Advanced tech all part of the drill

28/03/2017 - 14:18

Bookmark

Save articles for future reference.

As management and staff at Woodside Petroleum keep a watchful eye on the development of their new digs at Capital Square, the company is not waiting to move to its high-tech building to develop digital capability.

Advanced tech all part of the drill
Woodside robotics and cognitive science adviser Alison Barnes demonstrates a universal robot with an avatar looking on in the background. Photos: Lloyd Summers

Woodside believes its investment in technology is already paying dividends.

As management and staff at Woodside Petroleum keep a watchful eye on the development of their new digs at Capital Square, the company is not waiting to move to its high-tech building to develop digital capability.

Instead, it has a few dozen staff and secondees from partners such as the National Aeronautics and Space Administration (Nasa) and IBM, working on cutting-edge projects that belie the widespread view of resources as an industry that does little more than dig dirt and sell it to sophisticated customers overseas.

Woodside chief technology officer Shaun Gregory estimates that in cognitive computing, or artificial intelligence, the company is a world leader in the traditionally conservative heavy industry sector.

Most notably, the company is using IBM’s Watson technology to query 30 years of historical internal data. It is also developing expertise in robotics, using AI to create machines capable of operating autonomously in remote locations (and learn from their experience). It has taken delivery of a Nasa Robonaut as part of a joint venture between the two organisations.

Furthermore, it is also developing avatar technology that provides a more human interface for its AI.

And that is just part of the project; being able to accurately dredge up lost data from decades ago is one thing, but Woodside is also at the cutting edge in its field in data analytics, using computing power, Amazon’s Alexa system and a growing array of sensors to improve productivity and reduce the risk of failure.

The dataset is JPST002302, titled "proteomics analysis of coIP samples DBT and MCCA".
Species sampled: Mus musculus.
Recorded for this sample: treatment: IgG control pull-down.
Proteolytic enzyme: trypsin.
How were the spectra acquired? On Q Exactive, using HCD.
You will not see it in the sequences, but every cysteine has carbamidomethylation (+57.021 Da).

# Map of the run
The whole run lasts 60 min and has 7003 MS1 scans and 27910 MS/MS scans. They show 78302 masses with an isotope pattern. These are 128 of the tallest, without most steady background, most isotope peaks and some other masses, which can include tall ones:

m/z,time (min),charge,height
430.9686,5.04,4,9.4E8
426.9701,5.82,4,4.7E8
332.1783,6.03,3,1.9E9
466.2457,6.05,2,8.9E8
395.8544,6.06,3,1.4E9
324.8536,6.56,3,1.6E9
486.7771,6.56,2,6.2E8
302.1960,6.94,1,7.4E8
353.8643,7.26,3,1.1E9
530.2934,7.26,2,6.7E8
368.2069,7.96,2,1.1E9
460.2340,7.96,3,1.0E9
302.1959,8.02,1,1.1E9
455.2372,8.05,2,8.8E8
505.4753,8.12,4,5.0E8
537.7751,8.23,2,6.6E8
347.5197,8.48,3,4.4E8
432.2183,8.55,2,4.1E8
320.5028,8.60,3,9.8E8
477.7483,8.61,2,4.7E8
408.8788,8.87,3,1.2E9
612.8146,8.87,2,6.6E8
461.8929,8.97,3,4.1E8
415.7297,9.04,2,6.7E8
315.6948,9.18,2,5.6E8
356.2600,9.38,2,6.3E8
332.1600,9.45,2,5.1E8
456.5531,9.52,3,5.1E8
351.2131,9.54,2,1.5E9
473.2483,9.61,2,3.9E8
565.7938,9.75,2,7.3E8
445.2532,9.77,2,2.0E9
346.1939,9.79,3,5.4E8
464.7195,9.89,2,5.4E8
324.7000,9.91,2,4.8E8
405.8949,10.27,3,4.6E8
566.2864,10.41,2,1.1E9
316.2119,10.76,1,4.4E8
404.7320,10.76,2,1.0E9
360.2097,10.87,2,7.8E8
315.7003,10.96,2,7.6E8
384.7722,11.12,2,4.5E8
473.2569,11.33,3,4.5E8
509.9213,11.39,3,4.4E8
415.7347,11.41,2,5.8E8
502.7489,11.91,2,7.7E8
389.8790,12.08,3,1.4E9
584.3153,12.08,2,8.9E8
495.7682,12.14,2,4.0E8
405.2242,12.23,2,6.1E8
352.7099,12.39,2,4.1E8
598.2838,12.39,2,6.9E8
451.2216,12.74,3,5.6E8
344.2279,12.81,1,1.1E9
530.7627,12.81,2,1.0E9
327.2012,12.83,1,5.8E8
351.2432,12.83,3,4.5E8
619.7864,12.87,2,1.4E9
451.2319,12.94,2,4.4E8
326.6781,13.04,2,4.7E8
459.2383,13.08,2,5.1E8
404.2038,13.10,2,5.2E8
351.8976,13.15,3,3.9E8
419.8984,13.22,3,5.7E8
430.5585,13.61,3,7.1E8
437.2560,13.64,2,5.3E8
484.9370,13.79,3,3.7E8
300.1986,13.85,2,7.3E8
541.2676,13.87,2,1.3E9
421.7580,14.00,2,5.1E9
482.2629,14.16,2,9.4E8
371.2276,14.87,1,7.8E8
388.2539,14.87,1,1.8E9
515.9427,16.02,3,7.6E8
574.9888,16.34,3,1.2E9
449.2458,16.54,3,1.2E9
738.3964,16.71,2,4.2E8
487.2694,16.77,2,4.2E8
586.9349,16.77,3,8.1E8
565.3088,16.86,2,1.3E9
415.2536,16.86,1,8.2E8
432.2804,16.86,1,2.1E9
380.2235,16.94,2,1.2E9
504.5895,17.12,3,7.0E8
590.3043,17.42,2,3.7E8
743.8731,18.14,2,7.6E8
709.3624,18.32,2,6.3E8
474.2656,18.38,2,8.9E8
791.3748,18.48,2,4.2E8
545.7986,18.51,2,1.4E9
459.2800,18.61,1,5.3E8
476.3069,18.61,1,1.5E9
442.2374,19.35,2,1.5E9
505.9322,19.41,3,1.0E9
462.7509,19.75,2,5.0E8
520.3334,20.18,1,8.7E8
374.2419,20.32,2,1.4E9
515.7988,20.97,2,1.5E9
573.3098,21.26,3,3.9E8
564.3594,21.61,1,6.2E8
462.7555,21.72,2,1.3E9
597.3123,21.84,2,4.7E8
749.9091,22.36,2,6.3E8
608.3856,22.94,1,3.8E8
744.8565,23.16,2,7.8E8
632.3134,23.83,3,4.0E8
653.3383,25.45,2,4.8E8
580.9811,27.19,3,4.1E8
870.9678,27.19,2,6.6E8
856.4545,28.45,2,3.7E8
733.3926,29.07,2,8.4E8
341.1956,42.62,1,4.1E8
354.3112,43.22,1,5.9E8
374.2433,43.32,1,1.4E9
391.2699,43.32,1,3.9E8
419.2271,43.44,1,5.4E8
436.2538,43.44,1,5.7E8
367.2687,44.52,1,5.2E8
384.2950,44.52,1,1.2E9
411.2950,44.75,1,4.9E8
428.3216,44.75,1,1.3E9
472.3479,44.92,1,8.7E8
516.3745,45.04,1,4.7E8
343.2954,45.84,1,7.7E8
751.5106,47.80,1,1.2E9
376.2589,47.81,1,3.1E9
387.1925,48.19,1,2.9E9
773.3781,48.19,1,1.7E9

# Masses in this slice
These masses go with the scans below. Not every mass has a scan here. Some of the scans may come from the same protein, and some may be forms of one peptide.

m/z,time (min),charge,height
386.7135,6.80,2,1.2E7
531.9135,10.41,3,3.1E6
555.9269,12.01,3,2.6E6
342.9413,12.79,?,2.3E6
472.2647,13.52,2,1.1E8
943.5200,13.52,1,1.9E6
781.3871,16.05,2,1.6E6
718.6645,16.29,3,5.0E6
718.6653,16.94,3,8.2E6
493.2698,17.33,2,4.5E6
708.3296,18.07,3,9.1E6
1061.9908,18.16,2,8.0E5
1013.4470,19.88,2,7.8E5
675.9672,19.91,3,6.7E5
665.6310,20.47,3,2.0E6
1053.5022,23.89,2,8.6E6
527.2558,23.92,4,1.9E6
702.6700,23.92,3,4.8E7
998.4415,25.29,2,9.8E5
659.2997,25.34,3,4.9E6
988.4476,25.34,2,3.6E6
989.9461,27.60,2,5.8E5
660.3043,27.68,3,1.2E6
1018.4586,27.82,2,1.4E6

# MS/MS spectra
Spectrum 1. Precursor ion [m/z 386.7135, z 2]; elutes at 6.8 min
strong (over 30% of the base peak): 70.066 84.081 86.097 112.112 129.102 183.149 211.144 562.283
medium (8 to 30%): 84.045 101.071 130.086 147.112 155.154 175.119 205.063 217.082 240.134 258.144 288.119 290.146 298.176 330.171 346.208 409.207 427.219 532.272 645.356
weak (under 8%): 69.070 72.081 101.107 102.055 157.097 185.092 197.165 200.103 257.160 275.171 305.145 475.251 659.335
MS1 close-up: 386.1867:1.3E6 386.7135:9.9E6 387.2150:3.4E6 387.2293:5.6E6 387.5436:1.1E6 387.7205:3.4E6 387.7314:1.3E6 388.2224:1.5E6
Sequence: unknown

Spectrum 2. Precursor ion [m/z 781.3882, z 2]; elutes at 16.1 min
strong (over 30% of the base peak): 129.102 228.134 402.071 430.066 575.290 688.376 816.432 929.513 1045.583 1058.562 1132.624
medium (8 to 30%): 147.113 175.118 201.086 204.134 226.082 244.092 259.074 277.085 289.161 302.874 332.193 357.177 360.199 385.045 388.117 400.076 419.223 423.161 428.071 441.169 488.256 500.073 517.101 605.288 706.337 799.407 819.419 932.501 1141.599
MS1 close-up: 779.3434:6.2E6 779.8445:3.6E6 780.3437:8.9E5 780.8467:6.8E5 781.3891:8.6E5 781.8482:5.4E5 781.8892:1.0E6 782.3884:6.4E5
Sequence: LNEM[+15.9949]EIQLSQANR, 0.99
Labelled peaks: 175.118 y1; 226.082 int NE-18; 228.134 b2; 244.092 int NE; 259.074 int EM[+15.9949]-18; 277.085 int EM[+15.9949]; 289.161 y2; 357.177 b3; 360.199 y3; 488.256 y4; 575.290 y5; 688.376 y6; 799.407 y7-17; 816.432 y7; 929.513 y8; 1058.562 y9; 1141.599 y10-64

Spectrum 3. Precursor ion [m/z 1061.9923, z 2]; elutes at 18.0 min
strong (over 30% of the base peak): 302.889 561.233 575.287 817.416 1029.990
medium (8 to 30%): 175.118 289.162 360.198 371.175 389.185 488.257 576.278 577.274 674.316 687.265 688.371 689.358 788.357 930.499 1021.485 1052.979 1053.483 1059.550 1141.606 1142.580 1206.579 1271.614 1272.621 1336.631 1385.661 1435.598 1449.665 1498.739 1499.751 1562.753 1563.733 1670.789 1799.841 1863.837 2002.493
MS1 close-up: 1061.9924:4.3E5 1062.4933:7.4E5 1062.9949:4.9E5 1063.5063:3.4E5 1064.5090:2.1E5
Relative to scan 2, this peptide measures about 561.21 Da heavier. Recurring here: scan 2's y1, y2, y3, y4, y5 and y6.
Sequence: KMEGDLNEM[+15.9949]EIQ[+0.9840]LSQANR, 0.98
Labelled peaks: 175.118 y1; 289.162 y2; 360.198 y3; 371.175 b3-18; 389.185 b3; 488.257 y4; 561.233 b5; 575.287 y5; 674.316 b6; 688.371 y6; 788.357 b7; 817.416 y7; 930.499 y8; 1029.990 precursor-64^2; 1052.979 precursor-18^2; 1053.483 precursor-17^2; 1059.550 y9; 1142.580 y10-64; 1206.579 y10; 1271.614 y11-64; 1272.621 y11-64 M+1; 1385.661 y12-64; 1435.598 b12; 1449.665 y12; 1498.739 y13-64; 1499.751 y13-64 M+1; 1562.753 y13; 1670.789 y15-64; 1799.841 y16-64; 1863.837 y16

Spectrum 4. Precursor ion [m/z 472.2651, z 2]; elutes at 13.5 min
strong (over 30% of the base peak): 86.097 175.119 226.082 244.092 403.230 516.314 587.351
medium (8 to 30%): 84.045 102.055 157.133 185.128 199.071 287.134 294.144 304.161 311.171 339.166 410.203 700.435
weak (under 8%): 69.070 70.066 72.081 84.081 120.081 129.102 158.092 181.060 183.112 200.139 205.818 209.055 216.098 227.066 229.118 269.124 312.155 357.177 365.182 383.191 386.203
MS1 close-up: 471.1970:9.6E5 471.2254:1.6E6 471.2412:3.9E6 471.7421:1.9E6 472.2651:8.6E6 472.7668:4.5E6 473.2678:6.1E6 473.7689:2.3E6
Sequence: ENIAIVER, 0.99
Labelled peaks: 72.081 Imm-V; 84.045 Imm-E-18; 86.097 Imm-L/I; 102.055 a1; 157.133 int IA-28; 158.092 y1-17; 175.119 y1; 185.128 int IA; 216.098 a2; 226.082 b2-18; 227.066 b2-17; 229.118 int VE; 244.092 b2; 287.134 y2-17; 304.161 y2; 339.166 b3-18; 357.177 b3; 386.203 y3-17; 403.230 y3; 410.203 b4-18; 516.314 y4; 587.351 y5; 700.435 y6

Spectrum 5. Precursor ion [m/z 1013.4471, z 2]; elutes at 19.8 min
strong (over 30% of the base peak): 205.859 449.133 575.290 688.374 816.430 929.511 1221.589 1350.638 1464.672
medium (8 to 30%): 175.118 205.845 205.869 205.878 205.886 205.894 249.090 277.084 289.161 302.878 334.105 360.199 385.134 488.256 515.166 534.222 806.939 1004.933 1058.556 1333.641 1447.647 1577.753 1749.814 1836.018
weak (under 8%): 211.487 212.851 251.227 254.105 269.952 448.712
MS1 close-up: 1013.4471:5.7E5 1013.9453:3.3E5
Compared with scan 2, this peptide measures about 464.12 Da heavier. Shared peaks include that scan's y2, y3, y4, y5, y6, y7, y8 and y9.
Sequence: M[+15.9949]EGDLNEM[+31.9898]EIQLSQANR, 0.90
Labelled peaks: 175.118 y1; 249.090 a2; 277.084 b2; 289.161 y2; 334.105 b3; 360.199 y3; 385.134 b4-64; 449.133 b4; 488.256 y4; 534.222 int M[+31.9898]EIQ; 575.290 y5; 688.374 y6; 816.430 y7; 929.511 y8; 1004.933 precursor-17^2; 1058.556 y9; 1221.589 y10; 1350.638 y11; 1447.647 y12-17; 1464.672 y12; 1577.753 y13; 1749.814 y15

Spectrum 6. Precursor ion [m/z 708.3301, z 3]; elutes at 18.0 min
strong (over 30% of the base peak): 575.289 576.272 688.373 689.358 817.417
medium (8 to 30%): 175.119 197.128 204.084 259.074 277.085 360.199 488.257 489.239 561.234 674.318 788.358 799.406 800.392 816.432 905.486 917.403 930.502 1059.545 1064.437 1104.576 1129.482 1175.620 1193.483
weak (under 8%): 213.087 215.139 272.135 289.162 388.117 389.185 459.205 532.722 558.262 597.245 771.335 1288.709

The next step, Mr Gregory said, was blending these two platforms so the AI, finding and understanding data, and the analytics, processing the data for answers, operated together seamlessly to the user.

In the oil and gas business, fine tweaks can result in huge financial benefits and avoid massive costs.

“The productivity in just our current people’s time has more than paid for both platforms,” Mr Gregory said.

Perhaps as intriguing as it is to discover that Woodside has a well-populated innovation laboratory occupying a floor in the CBD is to learn that it operates like a startup.

Mr Gregory said the methodology applied was starkly different from historic big technology projects that typically ran over time, over budget and failed to live up to expectations.

He said Woodside had overcome that by focusing on getting prototypes into the hands of users as fast as possible.

“Get the minimal viable product out in days, overnight, weeks at max; don’t let an IT project go for years,” Mr Gregory said.

“I think that has been the biggest success factor.

“There has been a challenge because when the minimal viable product comes out, in IT, it looks a bit raw.

“But it quickly iterates and people get used to giving feedback on something that is a wire frame.

“Next week it is looking good and three weeks later it’s got a human-like head on it and so it also therefore drives different culture in the team about getting it out to the business to get feedback.

“They love to deliver the next incremental addition to the functionality so you end up in this infectious constant delivery cycle.”

STANDING BY BUSINESS. TRUSTED BY BUSINESS.

Subscription Options